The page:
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More than 200 people gathered at the Unitarian Universalist Church of Roanoke on September 20 to join in on the global fight for environmental justice. The protestors called on the UN Climate Action Summit for solutions to climate change, unsustainable energy sources and other environmental atrocities.
Supporters of all ages showed up. Students could be seen holding up original signs, adults could be heard sharing their opinions on climate change and many seniors picketed up and down the street while waving at those who drove by. Ava Hession-Landman was one of several Roanoke College students who supported the cause. Kapri Banks, 13, clutched a sign that read “Sorry, I can’t tidy my room because I have to save the planet.”
“I came to this gathering because I wanted my voice to be heard,” Banks said. “I wish more people took a vested interest in climate change because it’s a big deal. I was the one who asked my parents if we could be here today.”“Along with joining in a collective fight for environmental change,” said Said Hession-Landman, “the strike served as an opportunity for networking and participants became more environmentally conscious. They also became aware of future events regarding environmental justice.”
Several individuals spoke at the demonstration including Virginia House Delegate Sam Rasoul, Roanoke Vice Mayor Joe Cobb, City Council member Bill Bespitch, Unitarian Universalist Church pastor, the Rev. Alex Richardson, CommUNITY ARTSreach organizer Bernadette “BJ” Brown, Social Teen Activism Alliance founder Tallulah Costa and Mountain Valley Pipeline activist Trish McLawhorn, to name but a few. Scheduled speaker Councilmember Djuna Osborne was unable to attend.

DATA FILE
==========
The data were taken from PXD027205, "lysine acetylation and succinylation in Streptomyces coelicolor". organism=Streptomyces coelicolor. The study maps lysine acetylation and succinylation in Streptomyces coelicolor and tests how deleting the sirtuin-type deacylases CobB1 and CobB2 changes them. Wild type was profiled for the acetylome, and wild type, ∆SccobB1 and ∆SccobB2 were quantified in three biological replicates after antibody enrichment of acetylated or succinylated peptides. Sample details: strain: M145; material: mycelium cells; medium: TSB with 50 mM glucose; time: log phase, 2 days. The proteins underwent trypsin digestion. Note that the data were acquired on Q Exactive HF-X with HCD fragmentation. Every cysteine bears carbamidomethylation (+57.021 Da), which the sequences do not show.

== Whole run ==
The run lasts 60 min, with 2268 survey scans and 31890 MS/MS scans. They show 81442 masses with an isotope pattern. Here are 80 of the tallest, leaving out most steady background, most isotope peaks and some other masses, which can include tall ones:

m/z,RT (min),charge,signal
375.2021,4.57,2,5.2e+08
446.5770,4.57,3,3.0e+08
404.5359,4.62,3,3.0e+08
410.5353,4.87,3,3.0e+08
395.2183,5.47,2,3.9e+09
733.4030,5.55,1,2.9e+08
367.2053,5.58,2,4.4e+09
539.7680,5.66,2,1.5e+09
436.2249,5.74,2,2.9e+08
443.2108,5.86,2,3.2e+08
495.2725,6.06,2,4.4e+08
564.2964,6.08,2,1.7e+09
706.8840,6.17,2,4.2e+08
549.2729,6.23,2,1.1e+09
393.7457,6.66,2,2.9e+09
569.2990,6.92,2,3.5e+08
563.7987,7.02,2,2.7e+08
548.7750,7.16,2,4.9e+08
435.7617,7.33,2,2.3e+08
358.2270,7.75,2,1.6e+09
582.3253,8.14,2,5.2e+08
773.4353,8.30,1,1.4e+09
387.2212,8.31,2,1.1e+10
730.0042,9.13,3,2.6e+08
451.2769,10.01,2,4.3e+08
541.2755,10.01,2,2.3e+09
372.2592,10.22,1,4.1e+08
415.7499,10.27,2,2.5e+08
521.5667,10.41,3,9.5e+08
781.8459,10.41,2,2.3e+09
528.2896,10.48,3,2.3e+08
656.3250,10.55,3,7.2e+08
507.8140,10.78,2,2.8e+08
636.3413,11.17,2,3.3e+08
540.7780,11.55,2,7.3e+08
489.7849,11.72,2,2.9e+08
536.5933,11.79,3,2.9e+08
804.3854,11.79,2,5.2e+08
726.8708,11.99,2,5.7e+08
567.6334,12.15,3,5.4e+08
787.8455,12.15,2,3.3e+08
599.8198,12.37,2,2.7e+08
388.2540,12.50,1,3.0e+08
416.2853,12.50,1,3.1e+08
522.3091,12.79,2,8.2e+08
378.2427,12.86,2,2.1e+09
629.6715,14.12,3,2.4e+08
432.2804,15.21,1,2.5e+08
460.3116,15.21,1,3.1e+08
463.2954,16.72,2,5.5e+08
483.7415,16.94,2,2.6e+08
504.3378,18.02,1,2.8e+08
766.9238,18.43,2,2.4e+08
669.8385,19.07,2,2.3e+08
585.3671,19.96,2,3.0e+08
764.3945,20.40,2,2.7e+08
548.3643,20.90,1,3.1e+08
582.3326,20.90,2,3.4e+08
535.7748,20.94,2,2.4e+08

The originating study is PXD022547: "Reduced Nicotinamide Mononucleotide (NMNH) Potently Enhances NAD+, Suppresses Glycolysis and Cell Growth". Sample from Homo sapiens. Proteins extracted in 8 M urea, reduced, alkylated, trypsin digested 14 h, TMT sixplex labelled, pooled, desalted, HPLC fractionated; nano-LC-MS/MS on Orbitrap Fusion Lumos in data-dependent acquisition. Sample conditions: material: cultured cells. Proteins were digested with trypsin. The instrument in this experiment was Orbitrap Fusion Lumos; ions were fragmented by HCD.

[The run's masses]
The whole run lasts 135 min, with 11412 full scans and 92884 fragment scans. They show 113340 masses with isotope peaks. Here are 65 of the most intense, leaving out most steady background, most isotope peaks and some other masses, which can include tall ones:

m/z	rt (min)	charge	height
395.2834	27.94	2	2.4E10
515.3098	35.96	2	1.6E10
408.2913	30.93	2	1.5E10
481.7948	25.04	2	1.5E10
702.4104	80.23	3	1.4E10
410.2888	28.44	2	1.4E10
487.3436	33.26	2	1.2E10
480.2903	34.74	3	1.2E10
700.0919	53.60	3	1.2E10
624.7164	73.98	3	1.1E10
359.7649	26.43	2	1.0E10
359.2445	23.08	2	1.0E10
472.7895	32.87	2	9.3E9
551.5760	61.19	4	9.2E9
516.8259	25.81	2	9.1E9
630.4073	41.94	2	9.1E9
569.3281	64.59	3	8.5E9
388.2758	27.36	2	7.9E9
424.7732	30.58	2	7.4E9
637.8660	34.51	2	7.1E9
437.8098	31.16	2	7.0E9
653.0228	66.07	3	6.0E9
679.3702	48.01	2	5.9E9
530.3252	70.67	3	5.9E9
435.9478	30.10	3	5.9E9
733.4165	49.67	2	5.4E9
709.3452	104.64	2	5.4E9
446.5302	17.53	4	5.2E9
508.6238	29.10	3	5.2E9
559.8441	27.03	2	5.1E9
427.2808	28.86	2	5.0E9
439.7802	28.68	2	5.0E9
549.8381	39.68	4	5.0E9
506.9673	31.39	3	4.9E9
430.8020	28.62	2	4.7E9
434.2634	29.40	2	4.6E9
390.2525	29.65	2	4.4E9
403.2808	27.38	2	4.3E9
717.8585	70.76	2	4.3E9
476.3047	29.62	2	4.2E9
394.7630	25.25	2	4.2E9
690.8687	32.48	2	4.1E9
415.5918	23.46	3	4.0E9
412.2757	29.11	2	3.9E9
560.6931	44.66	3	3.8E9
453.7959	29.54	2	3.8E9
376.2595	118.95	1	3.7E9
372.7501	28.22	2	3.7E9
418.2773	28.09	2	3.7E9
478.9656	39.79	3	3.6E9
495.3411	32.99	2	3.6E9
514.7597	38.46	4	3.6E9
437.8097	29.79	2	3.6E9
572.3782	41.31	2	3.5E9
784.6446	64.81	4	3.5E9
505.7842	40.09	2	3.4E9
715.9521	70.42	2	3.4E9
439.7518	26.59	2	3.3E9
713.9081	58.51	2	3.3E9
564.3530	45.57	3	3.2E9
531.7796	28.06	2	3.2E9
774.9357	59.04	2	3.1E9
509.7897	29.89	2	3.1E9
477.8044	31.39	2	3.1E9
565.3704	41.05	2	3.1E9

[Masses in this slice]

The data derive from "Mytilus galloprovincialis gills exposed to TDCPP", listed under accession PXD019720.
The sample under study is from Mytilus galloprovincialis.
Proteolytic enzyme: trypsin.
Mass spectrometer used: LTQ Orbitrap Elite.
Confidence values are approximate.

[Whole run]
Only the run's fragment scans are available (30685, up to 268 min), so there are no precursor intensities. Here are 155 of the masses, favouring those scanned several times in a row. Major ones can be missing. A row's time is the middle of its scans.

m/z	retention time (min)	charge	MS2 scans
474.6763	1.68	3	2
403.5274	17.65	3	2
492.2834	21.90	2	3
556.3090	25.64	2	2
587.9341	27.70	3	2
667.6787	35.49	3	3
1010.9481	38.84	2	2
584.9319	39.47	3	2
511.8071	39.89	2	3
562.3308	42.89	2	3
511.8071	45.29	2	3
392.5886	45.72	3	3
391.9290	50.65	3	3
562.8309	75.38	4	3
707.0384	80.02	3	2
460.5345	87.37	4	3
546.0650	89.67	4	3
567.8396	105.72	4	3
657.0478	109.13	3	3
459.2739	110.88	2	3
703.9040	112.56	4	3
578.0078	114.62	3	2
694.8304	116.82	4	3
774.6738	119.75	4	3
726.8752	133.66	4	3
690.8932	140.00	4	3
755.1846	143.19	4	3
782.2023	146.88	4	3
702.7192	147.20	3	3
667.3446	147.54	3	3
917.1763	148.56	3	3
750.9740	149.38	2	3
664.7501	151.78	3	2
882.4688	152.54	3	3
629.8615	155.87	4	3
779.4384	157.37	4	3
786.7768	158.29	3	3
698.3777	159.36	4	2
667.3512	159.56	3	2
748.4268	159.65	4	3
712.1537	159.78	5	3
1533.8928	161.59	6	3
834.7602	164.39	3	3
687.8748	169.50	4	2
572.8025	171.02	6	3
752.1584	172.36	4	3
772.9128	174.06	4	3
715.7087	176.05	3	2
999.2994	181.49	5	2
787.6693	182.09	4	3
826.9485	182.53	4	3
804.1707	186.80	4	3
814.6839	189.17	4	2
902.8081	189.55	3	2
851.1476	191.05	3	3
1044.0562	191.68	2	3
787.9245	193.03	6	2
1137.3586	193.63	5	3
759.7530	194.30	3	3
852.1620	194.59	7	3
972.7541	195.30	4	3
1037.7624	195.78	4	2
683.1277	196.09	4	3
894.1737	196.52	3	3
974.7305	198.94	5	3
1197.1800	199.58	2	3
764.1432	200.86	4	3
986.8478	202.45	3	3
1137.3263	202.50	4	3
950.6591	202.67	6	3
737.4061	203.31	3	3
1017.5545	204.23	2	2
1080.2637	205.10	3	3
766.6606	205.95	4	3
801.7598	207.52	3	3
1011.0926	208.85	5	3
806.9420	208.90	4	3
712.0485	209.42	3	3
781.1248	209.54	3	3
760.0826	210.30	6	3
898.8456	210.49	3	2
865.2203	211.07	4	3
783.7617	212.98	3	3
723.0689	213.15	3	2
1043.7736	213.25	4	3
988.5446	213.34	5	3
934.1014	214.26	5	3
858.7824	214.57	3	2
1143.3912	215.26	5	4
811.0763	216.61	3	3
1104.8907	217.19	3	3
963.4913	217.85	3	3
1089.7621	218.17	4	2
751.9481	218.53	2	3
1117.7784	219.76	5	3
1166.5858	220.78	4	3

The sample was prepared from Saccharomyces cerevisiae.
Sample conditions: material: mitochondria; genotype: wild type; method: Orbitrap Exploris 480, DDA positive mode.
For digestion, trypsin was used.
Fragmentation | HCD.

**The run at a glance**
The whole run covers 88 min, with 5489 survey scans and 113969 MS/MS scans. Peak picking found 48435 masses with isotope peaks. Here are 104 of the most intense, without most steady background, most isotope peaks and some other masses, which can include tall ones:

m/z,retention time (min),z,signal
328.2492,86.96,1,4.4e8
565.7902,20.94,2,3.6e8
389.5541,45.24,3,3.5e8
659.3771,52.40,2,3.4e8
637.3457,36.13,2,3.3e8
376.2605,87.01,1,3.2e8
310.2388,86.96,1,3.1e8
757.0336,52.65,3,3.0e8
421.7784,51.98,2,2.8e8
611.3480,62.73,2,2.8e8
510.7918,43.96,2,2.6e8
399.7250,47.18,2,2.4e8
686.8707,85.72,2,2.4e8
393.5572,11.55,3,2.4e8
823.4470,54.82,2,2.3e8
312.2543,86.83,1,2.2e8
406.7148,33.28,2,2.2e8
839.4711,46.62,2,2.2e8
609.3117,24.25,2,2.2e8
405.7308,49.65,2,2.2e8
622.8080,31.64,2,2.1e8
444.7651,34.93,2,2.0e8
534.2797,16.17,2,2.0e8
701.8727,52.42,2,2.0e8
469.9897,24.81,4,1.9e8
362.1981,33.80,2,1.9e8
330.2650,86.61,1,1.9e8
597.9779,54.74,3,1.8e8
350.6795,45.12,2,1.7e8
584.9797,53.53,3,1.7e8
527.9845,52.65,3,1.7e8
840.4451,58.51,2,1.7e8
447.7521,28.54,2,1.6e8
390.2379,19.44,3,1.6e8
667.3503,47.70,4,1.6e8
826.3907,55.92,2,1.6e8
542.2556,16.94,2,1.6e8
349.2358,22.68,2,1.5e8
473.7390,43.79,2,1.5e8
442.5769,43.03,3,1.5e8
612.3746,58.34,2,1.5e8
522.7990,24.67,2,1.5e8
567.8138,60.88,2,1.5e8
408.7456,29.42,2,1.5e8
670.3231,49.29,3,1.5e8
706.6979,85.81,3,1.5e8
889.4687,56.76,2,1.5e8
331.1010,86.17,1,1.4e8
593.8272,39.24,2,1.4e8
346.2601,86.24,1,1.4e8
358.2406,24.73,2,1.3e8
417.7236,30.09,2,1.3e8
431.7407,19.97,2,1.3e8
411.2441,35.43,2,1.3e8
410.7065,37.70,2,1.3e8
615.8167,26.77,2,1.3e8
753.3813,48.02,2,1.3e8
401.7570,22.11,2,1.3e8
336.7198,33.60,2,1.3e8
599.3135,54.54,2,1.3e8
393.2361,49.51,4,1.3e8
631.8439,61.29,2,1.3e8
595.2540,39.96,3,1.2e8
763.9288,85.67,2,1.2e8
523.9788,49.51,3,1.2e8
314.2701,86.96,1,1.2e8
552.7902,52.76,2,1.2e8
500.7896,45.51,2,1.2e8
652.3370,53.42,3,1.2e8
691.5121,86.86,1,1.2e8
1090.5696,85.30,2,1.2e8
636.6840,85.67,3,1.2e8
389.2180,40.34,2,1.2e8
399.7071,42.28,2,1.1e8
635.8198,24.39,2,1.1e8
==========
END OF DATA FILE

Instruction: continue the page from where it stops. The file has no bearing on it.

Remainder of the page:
“We want to call attention to the dire situation the world is in,” said Celeste Delgado-Librero, Virginia Tech Spanish Instructor and founder of “Sustainable Roanoke.”
“The change we need will require everyone’s participation, and for that everyone needs to be aware of the problems. No one should continue to think that “business as usual” is an acceptable attitude. We are in a global emergency,” she added.
Bob Egbert, president, Board of Directors, Unitarian Universalist Church of Roanoke, also explained to protestors why it is important for everyone to do their part.
“The people of the Roanoke Valley might think that climate change is something remote in time or distance. Many think that it’s something they don’t need to be concerned about. We want to change that and give people options for action,” he added.
The Southwest Virginia Climate Strike was only one of over 2,500 similar demonstrations that occurred last weekend in approximately 160 countries throughout the world.
The message that Roanoke County resident Jessica Smith emphasized at the strike was community solidarity as she, along with friends and family, called the turnout “amazing” and a “really powerful day.”